“Happy Mother’s Day!” It’s a cheerful saying for some. But for others of us, it can elicit an array of emotions.
Especially when you’re a woman and you don’t have kids.
In the stage of life I find myself right now– though I have aspirations of one day being a mom– right now I am not. Maybe you are like me. Or maybe you’re not like me but know someone in a similar position– the position of a non-mom.
A single woman with no kids.
A married woman with no kids.
A woman who can’t have kids.
A woman who has lost a child.
Of course, different places and people all have their own landscape of real struggles and ups and downs and hopes and dreams and feelings to go with. Some can harbor deep pain But what they do have in common is they can make the second Sunday in May feel a bit awkward.
When someone joyfully wishes you a “Happy Mother’s Day,” what do you say?
When you can’t get together with your own mother, what do you do?
When you see your social media explode with pictures of children with their seemingly “happy” families, what do you feel?
Mother’s Day can be an interesting annual experience if you’re not a mother. On one hand, sometimes people to use Mother’s Day to place mothers on a pedestal above the rest of us (I remember a church service I attended years ago where women were given gifts according to the number of kids they had) Other times, people smooth over the whole “mother” thing and honor women in general—which makes those of us non-mothers feel especially weird, like being given a participation trophy for sitting the bench in a sport we did not play.
But if we go back to the roots of Mother’s Day, we see something entirely different than a holiday about gifts and cards and dinners and posting selfies with mom.
All of us can probably use a reminder of where Mother’s Day actually came from.
The ancient roots of Mother’s Day actually have nothing to do with mothers themselves and everything to do with community. And the Church.The ancient roots of Mother’s Day actually have nothing to do with mothers themselves and everything to do with community. And the Church. Click To Tweet
Early Christians celebrated a festival known as “Mothering Sunday,” which fell on the 4thSunday in Lent. This holiday had once been a major celebration in the United Kingdom and parts of Europe. It was originally a time when Christians would return to their “mother church”—the main church in the vicinity of their home—for a special service. “Mothering Sunday” was less about the woman who gave birth to you and more about the call to return to what is known in the Bible as the “Bride of Christ”– the Church– a Christian community– a family not marked by blood.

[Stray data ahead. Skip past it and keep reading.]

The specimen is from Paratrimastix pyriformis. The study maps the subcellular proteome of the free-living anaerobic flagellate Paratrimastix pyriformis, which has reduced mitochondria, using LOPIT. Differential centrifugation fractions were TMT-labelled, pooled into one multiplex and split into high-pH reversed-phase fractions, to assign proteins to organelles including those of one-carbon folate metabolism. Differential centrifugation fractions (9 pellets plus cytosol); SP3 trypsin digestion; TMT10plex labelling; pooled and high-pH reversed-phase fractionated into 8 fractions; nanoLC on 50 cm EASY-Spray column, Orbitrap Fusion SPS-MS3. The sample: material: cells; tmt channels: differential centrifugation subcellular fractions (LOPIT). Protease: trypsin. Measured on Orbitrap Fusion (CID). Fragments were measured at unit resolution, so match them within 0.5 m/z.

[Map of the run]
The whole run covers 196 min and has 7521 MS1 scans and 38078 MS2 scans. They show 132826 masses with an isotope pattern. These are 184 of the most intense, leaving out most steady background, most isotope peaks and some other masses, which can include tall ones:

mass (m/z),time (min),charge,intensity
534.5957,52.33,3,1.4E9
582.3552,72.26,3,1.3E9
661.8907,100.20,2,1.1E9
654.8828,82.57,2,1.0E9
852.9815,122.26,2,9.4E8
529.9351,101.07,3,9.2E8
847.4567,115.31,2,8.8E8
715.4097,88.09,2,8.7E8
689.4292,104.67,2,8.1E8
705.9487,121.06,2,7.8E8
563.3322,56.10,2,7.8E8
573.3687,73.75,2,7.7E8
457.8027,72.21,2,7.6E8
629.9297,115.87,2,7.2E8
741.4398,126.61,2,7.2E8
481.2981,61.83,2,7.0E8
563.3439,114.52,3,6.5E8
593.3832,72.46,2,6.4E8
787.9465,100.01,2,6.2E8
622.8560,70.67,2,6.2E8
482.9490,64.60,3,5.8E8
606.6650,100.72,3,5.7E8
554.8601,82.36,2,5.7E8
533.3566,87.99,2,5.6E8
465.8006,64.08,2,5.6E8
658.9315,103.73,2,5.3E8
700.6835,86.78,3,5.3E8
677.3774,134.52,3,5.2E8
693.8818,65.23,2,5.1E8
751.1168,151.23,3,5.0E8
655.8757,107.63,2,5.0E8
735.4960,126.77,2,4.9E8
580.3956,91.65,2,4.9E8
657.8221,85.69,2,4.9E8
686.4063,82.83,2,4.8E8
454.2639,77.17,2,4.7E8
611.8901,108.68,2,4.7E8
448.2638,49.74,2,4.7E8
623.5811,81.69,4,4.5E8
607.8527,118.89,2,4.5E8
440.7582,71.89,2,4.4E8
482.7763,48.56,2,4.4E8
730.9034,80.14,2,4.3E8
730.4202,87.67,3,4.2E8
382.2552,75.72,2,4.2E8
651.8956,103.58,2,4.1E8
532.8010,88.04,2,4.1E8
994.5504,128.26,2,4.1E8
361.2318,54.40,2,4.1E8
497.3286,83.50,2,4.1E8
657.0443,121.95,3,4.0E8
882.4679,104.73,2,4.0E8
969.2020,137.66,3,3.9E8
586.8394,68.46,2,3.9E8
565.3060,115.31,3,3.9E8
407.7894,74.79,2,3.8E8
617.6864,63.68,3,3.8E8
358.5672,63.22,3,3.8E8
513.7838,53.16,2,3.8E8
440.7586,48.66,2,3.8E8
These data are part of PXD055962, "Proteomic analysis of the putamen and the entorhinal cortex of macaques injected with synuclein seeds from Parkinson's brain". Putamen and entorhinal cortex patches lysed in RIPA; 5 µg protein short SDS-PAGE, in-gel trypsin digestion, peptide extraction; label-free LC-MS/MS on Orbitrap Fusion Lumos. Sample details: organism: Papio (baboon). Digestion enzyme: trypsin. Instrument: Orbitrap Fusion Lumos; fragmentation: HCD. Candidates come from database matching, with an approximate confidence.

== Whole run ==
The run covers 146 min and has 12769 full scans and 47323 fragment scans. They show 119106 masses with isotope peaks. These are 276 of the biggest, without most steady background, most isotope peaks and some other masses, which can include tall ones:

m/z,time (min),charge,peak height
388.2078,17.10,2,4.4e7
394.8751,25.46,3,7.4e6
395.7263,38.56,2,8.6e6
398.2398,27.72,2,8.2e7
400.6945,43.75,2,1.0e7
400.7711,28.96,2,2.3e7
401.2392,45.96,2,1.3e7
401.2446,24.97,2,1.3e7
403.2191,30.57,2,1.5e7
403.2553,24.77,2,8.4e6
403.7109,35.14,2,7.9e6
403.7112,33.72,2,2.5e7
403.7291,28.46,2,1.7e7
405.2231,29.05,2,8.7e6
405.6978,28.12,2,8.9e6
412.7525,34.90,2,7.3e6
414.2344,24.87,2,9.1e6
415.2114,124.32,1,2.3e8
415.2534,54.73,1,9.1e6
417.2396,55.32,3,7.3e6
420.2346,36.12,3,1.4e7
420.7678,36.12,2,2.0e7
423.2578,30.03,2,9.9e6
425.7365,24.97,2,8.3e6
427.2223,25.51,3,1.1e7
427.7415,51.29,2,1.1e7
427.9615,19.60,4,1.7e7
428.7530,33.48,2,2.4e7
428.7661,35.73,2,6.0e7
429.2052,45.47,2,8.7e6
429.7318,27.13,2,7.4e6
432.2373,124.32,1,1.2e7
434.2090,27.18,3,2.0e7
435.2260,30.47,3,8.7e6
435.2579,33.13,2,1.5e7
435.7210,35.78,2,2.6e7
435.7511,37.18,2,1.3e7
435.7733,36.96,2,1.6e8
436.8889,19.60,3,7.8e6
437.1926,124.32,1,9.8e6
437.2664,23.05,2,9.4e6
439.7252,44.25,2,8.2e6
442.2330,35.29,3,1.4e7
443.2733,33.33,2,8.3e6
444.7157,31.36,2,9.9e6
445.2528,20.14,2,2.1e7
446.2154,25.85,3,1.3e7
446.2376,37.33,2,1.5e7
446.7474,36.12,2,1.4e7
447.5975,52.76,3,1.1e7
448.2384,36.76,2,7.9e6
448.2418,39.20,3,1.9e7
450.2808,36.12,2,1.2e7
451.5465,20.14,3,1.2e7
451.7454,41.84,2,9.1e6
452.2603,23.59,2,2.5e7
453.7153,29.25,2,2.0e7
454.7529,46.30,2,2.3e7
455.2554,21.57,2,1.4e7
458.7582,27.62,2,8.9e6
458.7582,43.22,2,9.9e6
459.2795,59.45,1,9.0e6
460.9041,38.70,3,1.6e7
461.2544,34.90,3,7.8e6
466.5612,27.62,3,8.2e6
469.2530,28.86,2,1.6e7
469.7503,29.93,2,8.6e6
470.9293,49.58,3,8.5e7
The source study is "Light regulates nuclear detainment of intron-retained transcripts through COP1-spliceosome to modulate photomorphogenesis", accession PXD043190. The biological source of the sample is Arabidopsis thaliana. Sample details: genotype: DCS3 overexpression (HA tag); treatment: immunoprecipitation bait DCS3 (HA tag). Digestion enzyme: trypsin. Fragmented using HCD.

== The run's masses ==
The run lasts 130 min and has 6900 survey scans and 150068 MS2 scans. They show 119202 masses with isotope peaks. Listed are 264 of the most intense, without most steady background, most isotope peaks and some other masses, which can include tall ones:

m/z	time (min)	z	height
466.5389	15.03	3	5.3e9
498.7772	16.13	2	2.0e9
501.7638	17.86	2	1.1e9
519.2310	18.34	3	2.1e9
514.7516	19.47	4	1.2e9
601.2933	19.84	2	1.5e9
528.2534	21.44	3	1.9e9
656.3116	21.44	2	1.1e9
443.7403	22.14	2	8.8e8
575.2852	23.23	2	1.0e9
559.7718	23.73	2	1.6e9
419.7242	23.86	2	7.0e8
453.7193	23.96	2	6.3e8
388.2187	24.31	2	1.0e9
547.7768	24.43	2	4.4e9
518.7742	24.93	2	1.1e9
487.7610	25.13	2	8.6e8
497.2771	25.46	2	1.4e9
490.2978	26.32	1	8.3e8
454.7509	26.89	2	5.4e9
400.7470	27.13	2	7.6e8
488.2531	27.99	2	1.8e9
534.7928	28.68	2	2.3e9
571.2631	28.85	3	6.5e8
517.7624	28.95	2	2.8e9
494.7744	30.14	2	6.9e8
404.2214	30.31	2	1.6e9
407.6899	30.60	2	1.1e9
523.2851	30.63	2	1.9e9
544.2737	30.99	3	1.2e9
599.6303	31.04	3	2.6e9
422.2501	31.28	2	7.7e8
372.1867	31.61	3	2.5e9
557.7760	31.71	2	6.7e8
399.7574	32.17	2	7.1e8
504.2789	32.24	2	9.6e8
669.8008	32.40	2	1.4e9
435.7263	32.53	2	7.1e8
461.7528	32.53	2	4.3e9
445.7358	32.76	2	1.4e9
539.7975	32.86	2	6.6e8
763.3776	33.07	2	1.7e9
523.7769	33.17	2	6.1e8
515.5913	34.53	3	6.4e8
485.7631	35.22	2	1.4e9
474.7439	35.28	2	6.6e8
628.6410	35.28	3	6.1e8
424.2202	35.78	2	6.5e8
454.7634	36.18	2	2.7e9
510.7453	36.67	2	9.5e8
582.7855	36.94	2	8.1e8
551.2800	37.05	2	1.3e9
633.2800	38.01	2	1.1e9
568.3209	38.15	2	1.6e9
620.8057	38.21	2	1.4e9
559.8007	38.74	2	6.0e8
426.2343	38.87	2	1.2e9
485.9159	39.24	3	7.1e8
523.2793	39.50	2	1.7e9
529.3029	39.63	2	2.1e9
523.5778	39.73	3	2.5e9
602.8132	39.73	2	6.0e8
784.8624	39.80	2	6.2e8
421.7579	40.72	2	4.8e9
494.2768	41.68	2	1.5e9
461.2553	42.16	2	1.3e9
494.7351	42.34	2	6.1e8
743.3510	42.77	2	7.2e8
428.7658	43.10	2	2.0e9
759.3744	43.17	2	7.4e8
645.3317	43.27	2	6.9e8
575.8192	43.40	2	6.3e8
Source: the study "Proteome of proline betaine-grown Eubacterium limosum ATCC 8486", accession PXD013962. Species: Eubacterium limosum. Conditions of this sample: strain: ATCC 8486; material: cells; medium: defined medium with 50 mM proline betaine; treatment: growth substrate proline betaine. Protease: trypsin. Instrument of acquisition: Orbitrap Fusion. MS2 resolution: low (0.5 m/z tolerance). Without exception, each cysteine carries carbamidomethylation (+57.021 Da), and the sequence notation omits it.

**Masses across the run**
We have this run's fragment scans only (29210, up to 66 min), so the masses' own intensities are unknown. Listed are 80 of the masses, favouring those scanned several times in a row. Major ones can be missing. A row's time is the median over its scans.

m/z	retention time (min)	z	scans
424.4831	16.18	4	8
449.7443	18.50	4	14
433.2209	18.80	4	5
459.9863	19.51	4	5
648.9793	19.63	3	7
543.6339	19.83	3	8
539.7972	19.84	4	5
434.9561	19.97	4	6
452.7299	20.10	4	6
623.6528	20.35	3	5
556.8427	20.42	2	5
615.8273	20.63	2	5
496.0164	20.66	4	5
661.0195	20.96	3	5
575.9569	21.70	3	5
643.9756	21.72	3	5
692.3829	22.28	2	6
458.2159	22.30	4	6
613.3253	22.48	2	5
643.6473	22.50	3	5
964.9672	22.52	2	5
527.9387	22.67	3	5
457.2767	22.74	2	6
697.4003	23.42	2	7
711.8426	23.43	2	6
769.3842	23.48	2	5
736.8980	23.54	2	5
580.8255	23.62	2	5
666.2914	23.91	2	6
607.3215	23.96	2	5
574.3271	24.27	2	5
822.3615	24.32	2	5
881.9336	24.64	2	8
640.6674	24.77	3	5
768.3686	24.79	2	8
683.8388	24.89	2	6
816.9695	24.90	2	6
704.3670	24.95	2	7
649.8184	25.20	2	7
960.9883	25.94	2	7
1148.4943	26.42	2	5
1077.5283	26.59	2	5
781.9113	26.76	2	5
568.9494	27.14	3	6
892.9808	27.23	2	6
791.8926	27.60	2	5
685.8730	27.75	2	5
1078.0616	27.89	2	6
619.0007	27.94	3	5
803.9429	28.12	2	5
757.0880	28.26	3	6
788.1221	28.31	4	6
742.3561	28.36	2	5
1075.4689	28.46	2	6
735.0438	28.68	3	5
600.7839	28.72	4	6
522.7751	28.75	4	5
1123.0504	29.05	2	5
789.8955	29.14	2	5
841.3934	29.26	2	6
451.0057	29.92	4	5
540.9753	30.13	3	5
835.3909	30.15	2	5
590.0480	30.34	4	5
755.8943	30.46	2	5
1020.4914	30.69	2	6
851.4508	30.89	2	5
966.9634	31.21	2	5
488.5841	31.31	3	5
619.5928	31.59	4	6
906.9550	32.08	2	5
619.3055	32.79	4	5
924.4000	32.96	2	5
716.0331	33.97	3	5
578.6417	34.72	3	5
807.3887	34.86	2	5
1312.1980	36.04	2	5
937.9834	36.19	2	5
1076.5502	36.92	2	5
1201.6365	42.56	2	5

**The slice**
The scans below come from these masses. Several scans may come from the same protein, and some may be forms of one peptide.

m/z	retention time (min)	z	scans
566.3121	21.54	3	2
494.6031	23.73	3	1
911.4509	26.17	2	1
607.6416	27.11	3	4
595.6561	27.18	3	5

Hundreds of years later, in the years before the Civil War in America, a woman named Ann Reeves Jarvis of West Virginia started what she called “Mothers’ Day Work Clubs” to teach local women how to care for their children. Following the Civil War, these clubs later became a unifying force, especially when Jarvis organized “Mothers’ Friendship Day” in 1868, where moms gathered with former Union and Confederate soldiers to promote unity and reconciliation. This “Mother’s Day” was about admitting the relational rift between the sides and bringing together what war had separated.
Decades later, the mother of the “official” Mother’s Day national holiday we celebrate today was actually a woman who was never a mother herself. Her name was Anna Jarvis. In the early 1900’s after her mother’s death, Anna, the daughter of Ann Reeves Jarvis, sought to commemorate the sacrifices mothers made for their children. There were always military parades and celebrations for men who sacrificed—so why not the women who gave up much for their kids? After a marketing opportunity involving her Methodist Church in West Virginia and Wanamaker’s department store in Philadelphia, the holiday took off—even to Anna’s dismay when it later became too commercialized. But Anna herself, the Mother of Mother’s Day, never married and never had children. Yet, she honored the sacrifice of mothers because she had a mother (and probably knew what kind of kid she herself had been!).
So what do the roots of Mother’s Day mean for us as we celebrate Mother’s Day– especially for those of us who are not mothers?
1. Mother’s Day points to our need for community.